As we stepped off the Lantern Queen the air was muggy and dark clouds of an impending storm lined up southwest of Havre de Grace. It had been part two of a double-barrel event: dinner at Bruce Bitner’s Cafe & Grill on Saturday night, brunch and a cruise up the Susquehanna on Sunday.
What a wonderful group they are, these survivors of the Aberdeen High School class of 1951; and what a moment of change they represent.
They were the first graduating class to have completed twelve years of education—prior to them, eleven years earned a diploma. They were a close-knit, small-town group but many members came and left, caught into the tides and currents of military assignments. There were 17 boys and 34 girls recognized at the ceremony at Grove Presbyterian Church on Wednesday, June 13 of that year. Their class colors were green and white, their class flower the yellow rose.
They described themselves as “Pioneers” in their yearbook, and they really were. They were too young to belong to the “Great Generation” that fought World War II. They were too old to claim connection to the Baby Boom. They were, the graduates of 1951, the ones who tested the waters of a new era, who came of age in the administrations of Truman and Eisenhower and knew the conflicting forces of a galloping economy, the Civil Rights struggle, the rise of feminism and the erosion of social norms. Their music looked back to the balladeers and dance songs of the 1940s and forward to rhythm and blues and nascent rock’n’roll—but belonged to no era. Titles from the CD-rom assembled from the number one hits from June 1950 through May 1951 suggest a taste both eclectic and unformed:
1. Mule Train, Frankie Laine
2. I Can Dream Can’t I, The Andrews Sisters
3. Chattanoogie Shoe Shine Boy, Red Foley
4. Frankie Laine, Cry of the Wild Goose
5. If I Knew You Were Coming, Eileen Barton
6. Hoop-Dee-Doo, Perry Como
7. Sentimental Me, The Ames Brothers
8. I Wanna Be Loved, The Andrews Sisters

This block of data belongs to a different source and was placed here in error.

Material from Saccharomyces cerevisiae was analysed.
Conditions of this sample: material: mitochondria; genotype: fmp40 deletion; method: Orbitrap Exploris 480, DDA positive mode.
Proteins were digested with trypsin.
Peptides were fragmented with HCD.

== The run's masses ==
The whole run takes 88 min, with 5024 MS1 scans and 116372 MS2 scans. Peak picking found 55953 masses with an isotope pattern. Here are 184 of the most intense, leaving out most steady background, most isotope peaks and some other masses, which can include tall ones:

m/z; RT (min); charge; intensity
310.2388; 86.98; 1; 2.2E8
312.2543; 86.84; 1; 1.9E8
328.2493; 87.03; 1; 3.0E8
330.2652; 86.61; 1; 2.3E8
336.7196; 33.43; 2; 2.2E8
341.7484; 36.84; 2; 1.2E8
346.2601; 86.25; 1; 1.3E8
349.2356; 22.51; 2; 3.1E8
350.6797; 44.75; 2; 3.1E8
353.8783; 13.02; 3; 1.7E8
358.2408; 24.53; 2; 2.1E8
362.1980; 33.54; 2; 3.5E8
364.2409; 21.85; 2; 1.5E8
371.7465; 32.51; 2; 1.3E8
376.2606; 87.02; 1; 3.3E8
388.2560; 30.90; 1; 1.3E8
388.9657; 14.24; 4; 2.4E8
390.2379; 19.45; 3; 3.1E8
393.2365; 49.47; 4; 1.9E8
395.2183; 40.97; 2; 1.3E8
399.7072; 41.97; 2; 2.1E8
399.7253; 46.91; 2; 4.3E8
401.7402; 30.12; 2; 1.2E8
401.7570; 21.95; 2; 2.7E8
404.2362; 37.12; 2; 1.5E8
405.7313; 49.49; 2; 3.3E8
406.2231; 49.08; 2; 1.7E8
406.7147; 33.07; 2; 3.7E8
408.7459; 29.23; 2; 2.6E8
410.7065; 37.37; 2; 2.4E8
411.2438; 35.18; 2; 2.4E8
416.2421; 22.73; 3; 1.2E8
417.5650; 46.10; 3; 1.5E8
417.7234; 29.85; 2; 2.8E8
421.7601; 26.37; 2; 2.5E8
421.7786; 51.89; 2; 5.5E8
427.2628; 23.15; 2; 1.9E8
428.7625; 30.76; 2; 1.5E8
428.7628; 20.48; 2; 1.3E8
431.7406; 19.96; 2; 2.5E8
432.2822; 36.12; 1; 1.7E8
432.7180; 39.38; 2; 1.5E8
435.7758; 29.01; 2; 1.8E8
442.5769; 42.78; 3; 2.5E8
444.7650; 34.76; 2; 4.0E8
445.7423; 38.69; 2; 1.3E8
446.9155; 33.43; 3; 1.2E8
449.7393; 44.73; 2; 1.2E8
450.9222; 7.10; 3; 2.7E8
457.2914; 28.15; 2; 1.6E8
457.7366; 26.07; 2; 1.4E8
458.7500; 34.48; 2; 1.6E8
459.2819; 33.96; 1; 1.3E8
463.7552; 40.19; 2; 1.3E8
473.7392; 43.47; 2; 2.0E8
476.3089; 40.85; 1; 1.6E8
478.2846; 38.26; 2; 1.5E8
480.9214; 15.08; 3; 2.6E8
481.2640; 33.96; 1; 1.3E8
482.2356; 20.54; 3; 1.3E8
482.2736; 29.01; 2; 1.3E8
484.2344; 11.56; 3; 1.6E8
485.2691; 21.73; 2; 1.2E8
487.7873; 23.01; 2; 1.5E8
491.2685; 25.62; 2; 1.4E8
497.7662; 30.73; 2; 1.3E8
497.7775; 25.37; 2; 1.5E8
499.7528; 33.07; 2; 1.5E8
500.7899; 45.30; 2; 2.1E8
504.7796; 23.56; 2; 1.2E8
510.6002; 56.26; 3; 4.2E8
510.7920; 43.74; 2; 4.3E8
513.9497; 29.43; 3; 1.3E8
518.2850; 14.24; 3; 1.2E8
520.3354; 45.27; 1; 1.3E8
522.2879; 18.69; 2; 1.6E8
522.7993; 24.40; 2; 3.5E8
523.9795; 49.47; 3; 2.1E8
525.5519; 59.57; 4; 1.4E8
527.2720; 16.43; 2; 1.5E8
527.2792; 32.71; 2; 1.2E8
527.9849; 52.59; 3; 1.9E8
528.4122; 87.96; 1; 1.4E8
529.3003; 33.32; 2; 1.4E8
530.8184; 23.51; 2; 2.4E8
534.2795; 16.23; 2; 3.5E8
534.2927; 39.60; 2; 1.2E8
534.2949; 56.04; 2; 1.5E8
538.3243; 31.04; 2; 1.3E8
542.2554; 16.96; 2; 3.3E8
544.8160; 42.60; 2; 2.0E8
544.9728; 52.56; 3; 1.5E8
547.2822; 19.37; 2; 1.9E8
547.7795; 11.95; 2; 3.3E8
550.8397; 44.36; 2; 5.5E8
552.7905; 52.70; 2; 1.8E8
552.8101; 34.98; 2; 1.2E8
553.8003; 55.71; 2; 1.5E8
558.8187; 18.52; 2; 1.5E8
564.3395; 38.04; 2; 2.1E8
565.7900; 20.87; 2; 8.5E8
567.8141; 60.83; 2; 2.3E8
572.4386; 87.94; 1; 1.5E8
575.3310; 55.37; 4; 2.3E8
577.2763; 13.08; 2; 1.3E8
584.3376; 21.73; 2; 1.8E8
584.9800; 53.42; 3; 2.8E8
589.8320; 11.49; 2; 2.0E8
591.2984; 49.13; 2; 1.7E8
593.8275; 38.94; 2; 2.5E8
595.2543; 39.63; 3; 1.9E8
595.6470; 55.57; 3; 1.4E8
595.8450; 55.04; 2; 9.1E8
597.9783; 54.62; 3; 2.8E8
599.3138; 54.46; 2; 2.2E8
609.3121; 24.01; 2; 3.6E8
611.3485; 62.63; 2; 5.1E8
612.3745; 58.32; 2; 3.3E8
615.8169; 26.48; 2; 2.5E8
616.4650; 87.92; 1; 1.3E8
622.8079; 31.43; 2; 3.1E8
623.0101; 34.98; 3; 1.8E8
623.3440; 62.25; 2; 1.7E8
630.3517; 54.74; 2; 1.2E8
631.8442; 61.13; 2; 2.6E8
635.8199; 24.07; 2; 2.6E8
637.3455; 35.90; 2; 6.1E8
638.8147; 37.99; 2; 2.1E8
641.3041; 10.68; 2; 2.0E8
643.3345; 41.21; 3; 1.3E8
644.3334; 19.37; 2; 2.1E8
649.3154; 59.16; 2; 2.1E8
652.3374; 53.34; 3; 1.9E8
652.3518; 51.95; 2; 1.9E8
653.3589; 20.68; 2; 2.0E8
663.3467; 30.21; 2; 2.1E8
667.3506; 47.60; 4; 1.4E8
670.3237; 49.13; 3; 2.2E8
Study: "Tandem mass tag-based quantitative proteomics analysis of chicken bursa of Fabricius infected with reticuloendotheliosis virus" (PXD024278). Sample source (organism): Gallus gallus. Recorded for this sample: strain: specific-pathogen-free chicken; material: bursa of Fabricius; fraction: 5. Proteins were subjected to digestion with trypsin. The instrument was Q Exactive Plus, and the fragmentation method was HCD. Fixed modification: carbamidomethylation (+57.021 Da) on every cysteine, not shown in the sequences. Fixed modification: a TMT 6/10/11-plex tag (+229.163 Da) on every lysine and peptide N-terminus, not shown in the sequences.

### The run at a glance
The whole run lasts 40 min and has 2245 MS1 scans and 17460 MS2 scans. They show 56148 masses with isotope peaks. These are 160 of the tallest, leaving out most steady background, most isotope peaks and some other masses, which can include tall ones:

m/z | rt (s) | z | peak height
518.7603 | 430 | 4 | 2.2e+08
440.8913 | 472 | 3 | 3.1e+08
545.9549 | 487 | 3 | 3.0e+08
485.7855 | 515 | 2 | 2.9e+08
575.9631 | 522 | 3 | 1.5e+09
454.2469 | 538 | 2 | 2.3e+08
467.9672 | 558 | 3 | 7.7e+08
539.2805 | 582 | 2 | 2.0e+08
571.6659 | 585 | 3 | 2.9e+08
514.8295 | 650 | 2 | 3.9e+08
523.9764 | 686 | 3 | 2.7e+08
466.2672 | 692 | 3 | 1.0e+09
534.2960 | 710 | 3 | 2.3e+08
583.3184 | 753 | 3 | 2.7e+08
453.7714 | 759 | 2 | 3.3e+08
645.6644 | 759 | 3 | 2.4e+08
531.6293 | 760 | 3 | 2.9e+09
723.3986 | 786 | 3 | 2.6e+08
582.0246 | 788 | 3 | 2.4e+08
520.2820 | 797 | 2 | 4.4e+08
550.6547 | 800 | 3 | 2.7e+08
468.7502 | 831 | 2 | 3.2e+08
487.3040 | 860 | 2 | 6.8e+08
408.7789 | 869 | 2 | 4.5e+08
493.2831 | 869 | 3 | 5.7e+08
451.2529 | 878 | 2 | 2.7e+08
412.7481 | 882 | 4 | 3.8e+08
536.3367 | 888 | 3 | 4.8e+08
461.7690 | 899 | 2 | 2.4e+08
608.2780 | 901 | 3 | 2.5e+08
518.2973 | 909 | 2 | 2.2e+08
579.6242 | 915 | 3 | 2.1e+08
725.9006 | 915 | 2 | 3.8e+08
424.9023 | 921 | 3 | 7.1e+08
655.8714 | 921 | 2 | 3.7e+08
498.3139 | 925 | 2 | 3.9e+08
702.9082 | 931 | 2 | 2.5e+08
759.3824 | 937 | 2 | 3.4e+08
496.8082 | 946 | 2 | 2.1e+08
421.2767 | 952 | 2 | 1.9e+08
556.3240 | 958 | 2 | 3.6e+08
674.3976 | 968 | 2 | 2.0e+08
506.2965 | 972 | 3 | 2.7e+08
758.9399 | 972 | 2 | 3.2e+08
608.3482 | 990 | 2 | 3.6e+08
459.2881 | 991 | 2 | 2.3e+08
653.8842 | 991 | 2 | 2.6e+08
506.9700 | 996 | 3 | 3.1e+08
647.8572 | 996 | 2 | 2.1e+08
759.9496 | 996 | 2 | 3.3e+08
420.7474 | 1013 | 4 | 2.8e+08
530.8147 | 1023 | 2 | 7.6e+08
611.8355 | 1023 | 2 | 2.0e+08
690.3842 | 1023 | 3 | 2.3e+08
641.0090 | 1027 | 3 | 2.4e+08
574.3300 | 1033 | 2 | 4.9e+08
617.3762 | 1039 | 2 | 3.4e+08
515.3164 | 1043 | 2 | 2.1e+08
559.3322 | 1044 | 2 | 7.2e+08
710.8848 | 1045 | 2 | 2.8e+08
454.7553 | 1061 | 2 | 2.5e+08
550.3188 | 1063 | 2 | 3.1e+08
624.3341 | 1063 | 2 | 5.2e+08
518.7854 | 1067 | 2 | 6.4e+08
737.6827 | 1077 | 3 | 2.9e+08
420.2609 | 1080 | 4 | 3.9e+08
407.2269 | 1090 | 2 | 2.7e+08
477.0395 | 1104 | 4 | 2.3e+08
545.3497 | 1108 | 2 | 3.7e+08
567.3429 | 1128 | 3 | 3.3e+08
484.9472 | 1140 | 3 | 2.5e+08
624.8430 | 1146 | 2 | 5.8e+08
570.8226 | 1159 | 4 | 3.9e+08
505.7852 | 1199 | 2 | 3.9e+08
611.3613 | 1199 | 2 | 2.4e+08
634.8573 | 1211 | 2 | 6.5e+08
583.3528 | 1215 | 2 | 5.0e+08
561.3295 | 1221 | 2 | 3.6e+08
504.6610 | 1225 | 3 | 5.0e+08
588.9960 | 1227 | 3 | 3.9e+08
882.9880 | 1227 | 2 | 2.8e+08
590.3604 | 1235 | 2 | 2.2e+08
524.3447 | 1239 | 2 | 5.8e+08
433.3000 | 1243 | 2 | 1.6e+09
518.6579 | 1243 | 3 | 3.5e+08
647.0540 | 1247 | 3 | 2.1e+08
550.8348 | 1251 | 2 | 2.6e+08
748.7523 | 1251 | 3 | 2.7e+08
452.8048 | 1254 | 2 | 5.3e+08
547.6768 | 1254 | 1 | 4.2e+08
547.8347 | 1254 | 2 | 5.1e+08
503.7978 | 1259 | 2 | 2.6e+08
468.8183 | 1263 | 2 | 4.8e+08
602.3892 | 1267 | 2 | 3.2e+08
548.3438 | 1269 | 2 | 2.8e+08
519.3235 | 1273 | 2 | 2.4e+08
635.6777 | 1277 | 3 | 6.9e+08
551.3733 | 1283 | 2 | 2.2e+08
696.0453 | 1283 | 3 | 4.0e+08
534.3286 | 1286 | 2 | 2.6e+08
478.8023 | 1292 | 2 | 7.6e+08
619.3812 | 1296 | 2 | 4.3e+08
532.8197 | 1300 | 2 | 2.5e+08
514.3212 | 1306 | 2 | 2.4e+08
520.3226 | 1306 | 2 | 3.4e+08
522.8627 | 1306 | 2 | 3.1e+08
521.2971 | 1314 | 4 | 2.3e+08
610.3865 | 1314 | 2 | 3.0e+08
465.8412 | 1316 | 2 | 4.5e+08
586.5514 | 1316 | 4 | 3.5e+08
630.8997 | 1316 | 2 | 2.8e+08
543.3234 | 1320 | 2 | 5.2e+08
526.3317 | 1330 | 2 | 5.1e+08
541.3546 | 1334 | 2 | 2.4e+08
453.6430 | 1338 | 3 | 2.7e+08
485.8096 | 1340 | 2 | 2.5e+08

9. Theme from “The Third Man”, Anton Karas
10. Mona Lisa, Nat “King” Cole
11. The Weavers, Goodnight Irene
12. All My Love, Patti Page
13. Harbor Lights, Sammy Kaye
14. The Thing, Phil Harris and His Orchestra
15. The Tennessee Waltz, Patti Page
16. Be My Love, Mario Lanza
17. If, Perry Como
18. Les Paul and Mary Ford, “How High the Moon”
19. Too Young, Nat “King” Cole
20. Because of You, Tony Bennett
21. Cold, Cold Heart, Tony Bennett
22. Sin (It’s No Sin), Eddie Howard
23. Johnnie Ray, “Cry”
A number of Aberdeen High School’s class of 1951 have passed on, of course; the average age is about 78. Some seemed lost until a scouring of Internet sources turned up a few addresses and telephone numbers and a few obituaries as well.
Sixty years. The last 60th I attended was the reunion at Mount Holyoke College for the class of 1913. I chauffeured my godmother and great-aunt Helen and have wonderful pictures of her in the reunion parade wearing a long dress of peacock blue that she had worn to my 21st birthday earlier that year.
Sixty is a milestone year. Nannie and Pop were wed for just over 67 years and we celebrated their 60th with a bumptious gathering at Old Derby Academy in Hingham, Massachusetts, complete with songs, skits and perfectly awful odes of joy. In a few months I will achieve that age and my Tattooed Boy and I will hold a 60/30 event as our birthdays are only three weeks apart.
I raise a glass to all the classes of 1951 and to my fellow boomers of the 1951-1952 vintage. Sveikas! Prost! L’chaim! Cheers! The 70th is going to be one heck of a party.